A Window for Death

From Wikipedia, the free encyclopedia
Jump to navigation Jump to search
"A Window for Death"
Wolfe-Vanishing-Clue-1.jpg
Illustrated by Alex Ross
Author Rex Stout
Original title "Nero Wolfe and the Vanishing Clue"
Country United States
Language English
Series Nero Wolfe
Genre(s) Detective fiction
Published in The American Magazine
Publication type Periodical
Publication date May 1956

"A Window for Death" is a Nero Wolfe mystery novella by Rex Stout, first published as "Nero Wolfe and the Vanishing Clue" in the May 1956 issue of The American Magazine. It first appeared in book form in the short-story collection Three for the Chair, published by the Viking Press in 1957.

Plot summary[edit]

Illustrated by Alex Ross, "Nero Wolfe and the Vanishing Clue" was the last Rex Stout story to appear in The American Magazine

David R. Fyfe, a high school English teacher, asks Wolfe for advice concerning the death of his brother Bert. Twenty years earlier, Bert had left his family to pursue uranium mining opportunities in Canada. He had returned to New York and reconciled with his siblings—brothers David and Paul, sister Louise, and her husband Vincent Tuttle—in order to tell them of his success in finding a profitable site. Johnny Arrow, his Canadian business partner, accompanied Bert to New York.

Bert had invited the family to dinner and the theater, but he developed pneumonia in the days leading up to it and was confined to his apartment. Dr. Frederick Buhl, the family physician, was called in from Mount Kisco to attend him and brought his nurse, Anne Goren. Anne gave Bert a dose of morphine to help him sleep, as instructed by Buhl; the next morning, though, Bert was dead. Arrow claims to have made an agreement with Bert that grants control of the mining business and any assets derived from it to either partner if the other dies, causing the family to suspect him. Altercations between Anne and Paul, and between Paul and Arrow, only cloud the matter further.

Wolfe accepts a $1,000 retainer from David to investigate the circumstances of Bert's death and decide whether to involve the police. He focuses on the hot-water bags that had been placed in Bert's bed to keep him warm; Paul claims that they were empty when he found the body, but Anne insists that he told Louise he had emptied them himself. The incident is similar to the death of the Fyfes' father 20 years earlier, due to pneumonia worsened by a bedroom window left open during a blizzard. Bert was tried on a murder charge and acquitted, leading to his long estrangement from the family.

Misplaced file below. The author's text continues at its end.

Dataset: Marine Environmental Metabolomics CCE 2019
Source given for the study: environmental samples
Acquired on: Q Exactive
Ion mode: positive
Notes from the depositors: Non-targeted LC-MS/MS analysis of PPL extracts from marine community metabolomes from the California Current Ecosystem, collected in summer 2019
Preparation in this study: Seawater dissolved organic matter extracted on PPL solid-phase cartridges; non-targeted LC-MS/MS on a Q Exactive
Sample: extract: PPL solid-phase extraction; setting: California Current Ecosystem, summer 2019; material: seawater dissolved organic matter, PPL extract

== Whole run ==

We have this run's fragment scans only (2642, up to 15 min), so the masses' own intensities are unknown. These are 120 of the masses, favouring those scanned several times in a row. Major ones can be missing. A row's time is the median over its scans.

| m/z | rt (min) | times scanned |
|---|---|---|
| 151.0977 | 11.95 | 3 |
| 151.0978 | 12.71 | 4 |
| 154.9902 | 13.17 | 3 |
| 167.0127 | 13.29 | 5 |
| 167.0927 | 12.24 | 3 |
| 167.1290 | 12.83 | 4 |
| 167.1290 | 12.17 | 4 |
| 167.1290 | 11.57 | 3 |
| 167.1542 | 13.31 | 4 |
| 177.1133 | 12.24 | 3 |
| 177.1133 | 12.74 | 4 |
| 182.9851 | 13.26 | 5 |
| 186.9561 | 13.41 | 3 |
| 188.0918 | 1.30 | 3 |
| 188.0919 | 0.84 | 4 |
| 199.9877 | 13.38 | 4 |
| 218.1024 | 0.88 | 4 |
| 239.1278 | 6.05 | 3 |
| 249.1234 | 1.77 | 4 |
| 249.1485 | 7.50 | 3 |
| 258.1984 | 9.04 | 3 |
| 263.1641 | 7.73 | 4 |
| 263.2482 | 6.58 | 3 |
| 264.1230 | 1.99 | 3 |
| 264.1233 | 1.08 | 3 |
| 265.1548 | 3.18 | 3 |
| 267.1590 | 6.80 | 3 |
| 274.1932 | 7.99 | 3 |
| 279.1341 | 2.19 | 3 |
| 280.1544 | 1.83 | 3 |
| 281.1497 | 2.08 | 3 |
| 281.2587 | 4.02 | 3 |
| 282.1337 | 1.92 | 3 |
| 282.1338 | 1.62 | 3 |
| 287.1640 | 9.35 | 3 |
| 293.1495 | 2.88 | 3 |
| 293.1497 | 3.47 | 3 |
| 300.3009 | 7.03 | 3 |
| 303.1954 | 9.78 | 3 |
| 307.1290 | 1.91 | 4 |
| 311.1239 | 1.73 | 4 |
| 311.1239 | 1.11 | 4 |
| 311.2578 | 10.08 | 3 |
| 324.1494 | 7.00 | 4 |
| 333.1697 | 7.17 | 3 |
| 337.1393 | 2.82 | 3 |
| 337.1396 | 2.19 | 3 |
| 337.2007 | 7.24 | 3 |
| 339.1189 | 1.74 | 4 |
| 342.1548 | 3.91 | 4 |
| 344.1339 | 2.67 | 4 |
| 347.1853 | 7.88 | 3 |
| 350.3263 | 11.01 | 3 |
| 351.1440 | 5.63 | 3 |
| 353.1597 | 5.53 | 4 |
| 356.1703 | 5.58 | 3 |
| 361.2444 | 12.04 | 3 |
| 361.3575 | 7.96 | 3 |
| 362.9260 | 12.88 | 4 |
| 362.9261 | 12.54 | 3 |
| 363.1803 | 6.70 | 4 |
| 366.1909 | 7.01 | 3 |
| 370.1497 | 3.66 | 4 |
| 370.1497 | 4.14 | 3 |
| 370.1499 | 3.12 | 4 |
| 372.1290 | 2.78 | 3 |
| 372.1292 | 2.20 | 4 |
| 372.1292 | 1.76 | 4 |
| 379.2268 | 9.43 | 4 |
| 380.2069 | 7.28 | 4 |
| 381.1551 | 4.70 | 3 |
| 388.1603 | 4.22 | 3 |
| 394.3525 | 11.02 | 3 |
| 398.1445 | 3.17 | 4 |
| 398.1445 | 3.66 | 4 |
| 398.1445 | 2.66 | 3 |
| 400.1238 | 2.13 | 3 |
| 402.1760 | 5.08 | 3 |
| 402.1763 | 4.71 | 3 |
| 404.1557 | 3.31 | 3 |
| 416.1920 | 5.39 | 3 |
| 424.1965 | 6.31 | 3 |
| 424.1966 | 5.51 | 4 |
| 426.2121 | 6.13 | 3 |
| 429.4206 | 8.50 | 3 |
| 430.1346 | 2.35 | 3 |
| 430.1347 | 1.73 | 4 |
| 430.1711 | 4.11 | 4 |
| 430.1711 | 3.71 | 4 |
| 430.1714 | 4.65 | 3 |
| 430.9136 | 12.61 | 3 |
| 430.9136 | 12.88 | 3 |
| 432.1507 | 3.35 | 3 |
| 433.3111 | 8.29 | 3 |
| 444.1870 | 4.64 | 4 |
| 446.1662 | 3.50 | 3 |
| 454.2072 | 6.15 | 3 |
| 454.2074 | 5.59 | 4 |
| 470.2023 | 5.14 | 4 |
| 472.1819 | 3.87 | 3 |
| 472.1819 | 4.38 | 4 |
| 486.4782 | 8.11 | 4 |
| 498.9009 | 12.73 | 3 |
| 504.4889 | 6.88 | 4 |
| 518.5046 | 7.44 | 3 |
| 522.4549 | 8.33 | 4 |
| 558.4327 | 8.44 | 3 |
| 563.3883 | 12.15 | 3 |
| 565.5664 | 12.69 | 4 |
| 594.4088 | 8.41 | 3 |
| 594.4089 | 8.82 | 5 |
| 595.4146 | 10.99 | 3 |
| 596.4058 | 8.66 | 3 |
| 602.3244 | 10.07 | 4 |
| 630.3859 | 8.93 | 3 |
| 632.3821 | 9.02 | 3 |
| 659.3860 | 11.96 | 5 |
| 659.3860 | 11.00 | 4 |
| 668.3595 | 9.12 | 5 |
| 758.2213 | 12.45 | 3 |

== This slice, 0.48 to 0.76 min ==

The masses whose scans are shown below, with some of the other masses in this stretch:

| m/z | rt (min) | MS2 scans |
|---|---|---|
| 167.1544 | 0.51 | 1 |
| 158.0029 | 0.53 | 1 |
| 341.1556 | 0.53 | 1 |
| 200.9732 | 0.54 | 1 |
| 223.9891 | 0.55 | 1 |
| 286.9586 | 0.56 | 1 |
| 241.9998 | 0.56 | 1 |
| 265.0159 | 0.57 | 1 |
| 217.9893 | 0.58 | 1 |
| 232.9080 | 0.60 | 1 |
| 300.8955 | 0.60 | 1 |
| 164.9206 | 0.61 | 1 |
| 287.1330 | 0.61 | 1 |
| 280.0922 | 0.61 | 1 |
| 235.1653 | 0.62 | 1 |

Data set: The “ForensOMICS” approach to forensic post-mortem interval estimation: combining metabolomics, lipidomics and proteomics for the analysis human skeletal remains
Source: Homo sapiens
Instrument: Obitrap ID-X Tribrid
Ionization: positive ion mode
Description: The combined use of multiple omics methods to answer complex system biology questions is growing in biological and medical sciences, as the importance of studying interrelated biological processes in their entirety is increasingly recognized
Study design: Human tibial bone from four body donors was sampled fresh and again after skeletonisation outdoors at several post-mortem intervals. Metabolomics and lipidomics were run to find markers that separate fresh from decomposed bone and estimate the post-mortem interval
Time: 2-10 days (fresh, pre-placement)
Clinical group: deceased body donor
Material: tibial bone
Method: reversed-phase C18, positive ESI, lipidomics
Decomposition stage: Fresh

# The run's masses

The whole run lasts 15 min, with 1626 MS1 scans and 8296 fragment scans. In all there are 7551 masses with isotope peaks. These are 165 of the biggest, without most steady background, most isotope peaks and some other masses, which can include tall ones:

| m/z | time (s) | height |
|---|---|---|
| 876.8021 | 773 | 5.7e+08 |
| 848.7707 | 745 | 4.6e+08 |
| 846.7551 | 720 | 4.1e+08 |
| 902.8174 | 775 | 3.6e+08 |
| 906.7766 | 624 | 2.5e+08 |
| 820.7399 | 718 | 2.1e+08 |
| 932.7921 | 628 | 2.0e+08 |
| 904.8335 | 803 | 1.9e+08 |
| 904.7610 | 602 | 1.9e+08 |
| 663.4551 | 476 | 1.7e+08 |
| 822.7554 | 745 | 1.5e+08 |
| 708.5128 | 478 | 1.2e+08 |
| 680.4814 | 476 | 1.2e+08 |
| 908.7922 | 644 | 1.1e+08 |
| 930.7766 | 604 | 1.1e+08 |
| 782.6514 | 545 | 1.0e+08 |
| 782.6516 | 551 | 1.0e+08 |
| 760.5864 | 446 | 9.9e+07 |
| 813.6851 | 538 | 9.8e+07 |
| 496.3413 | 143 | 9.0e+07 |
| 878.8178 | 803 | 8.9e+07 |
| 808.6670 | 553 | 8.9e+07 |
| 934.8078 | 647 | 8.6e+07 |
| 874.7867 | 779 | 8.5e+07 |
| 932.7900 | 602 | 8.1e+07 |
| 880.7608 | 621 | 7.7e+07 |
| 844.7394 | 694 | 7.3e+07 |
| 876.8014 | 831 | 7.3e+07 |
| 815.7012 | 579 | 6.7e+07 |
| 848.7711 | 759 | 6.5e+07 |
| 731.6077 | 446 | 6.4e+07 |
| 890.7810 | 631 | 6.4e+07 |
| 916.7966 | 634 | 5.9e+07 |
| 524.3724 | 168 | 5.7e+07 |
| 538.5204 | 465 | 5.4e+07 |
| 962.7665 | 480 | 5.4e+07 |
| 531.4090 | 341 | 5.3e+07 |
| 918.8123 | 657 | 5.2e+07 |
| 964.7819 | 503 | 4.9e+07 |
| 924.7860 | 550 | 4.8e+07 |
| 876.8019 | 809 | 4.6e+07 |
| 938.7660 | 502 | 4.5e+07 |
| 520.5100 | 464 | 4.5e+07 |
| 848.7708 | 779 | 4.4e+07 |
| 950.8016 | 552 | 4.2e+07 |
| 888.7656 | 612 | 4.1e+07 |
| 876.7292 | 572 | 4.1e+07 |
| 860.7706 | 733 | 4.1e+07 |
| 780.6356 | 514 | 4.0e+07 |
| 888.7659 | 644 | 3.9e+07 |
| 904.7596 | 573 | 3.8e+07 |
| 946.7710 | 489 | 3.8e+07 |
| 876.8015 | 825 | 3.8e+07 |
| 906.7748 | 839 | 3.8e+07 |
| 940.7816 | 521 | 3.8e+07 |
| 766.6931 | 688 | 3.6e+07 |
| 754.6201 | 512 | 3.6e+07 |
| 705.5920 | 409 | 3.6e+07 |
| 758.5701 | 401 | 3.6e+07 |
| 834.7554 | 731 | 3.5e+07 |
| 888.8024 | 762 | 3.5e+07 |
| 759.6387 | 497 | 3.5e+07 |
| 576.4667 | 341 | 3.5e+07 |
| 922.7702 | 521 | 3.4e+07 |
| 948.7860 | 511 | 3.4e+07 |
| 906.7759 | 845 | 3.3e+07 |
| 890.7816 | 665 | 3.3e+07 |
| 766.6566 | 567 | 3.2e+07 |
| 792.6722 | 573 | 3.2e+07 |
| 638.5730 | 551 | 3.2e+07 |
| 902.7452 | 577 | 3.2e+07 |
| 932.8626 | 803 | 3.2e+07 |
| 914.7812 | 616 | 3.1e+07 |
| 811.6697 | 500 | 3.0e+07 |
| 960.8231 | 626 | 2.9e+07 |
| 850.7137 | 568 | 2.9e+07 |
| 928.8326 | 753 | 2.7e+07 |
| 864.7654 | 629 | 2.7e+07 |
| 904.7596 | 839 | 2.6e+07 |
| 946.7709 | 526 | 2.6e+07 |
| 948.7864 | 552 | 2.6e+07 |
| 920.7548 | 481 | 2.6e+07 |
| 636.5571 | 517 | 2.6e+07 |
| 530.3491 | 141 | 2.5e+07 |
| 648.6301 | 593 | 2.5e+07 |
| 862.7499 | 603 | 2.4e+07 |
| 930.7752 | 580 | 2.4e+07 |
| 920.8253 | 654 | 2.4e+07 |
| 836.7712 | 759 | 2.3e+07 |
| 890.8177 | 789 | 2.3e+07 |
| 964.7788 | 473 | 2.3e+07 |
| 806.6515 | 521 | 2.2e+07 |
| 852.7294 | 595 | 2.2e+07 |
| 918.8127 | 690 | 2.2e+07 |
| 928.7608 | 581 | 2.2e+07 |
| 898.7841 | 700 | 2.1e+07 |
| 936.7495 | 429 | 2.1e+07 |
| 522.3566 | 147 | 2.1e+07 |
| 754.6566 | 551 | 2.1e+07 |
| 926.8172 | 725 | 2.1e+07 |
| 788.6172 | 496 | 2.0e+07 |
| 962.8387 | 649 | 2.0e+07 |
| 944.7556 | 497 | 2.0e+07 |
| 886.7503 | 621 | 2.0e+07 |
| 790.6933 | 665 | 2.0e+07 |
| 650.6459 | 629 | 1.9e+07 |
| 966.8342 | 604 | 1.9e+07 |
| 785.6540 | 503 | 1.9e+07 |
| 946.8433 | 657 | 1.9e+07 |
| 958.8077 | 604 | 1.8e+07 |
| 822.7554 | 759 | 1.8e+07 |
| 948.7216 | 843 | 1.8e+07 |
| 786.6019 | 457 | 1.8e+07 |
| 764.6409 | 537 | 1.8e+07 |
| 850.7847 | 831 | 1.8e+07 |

Archie investigates the idea that Bert may have been poisoned or given an overdose, but Buhl states that the morphine was not tampered with and Anne says that she followed his instructions exactly. Wolfe brings Saul Panzer in to help and takes interest in the matter of some ice cream that Paul had bought for a Sunday party at the family home in Mount Kisco. He had put it in the refrigerator at Bert's apartment on the night of his death, but no one can remember seeing it since then. Archie fails to learn its whereabouts, but Wolfe surprises him by asking him to bring Buhl, Arrow, the Tuttles, and the Fyfes to the office.

Wolfe informs the group that he has decided to notify the police about Bert's death and explains his theory of the crime. The ice cream Paul bought had been packed in dry ice to keep it cold; the murderer emptied the hot-water bags and placed the dry ice on top of them to lower Bert's body temperature to dangerous levels without causing frostbite burns or leaving any traces once it evaporated. Wolfe has learned that Tuttle provided an alibi for Bert during the murder trial, and that Bert had returned to New York to check into it. He had visited the landlady from whom he and Tuttle had rented rooms 20 years earlier, and Saul confirms that Tuttle has recently visited her as well. Based on David's statement that his father had refused Louise permission to marry Tuttle, Wolfe accuses Tuttle of opening the window to cause the elder Fyfe's death in revenge, then of causing Bert's death to prevent him from uncovering the truth.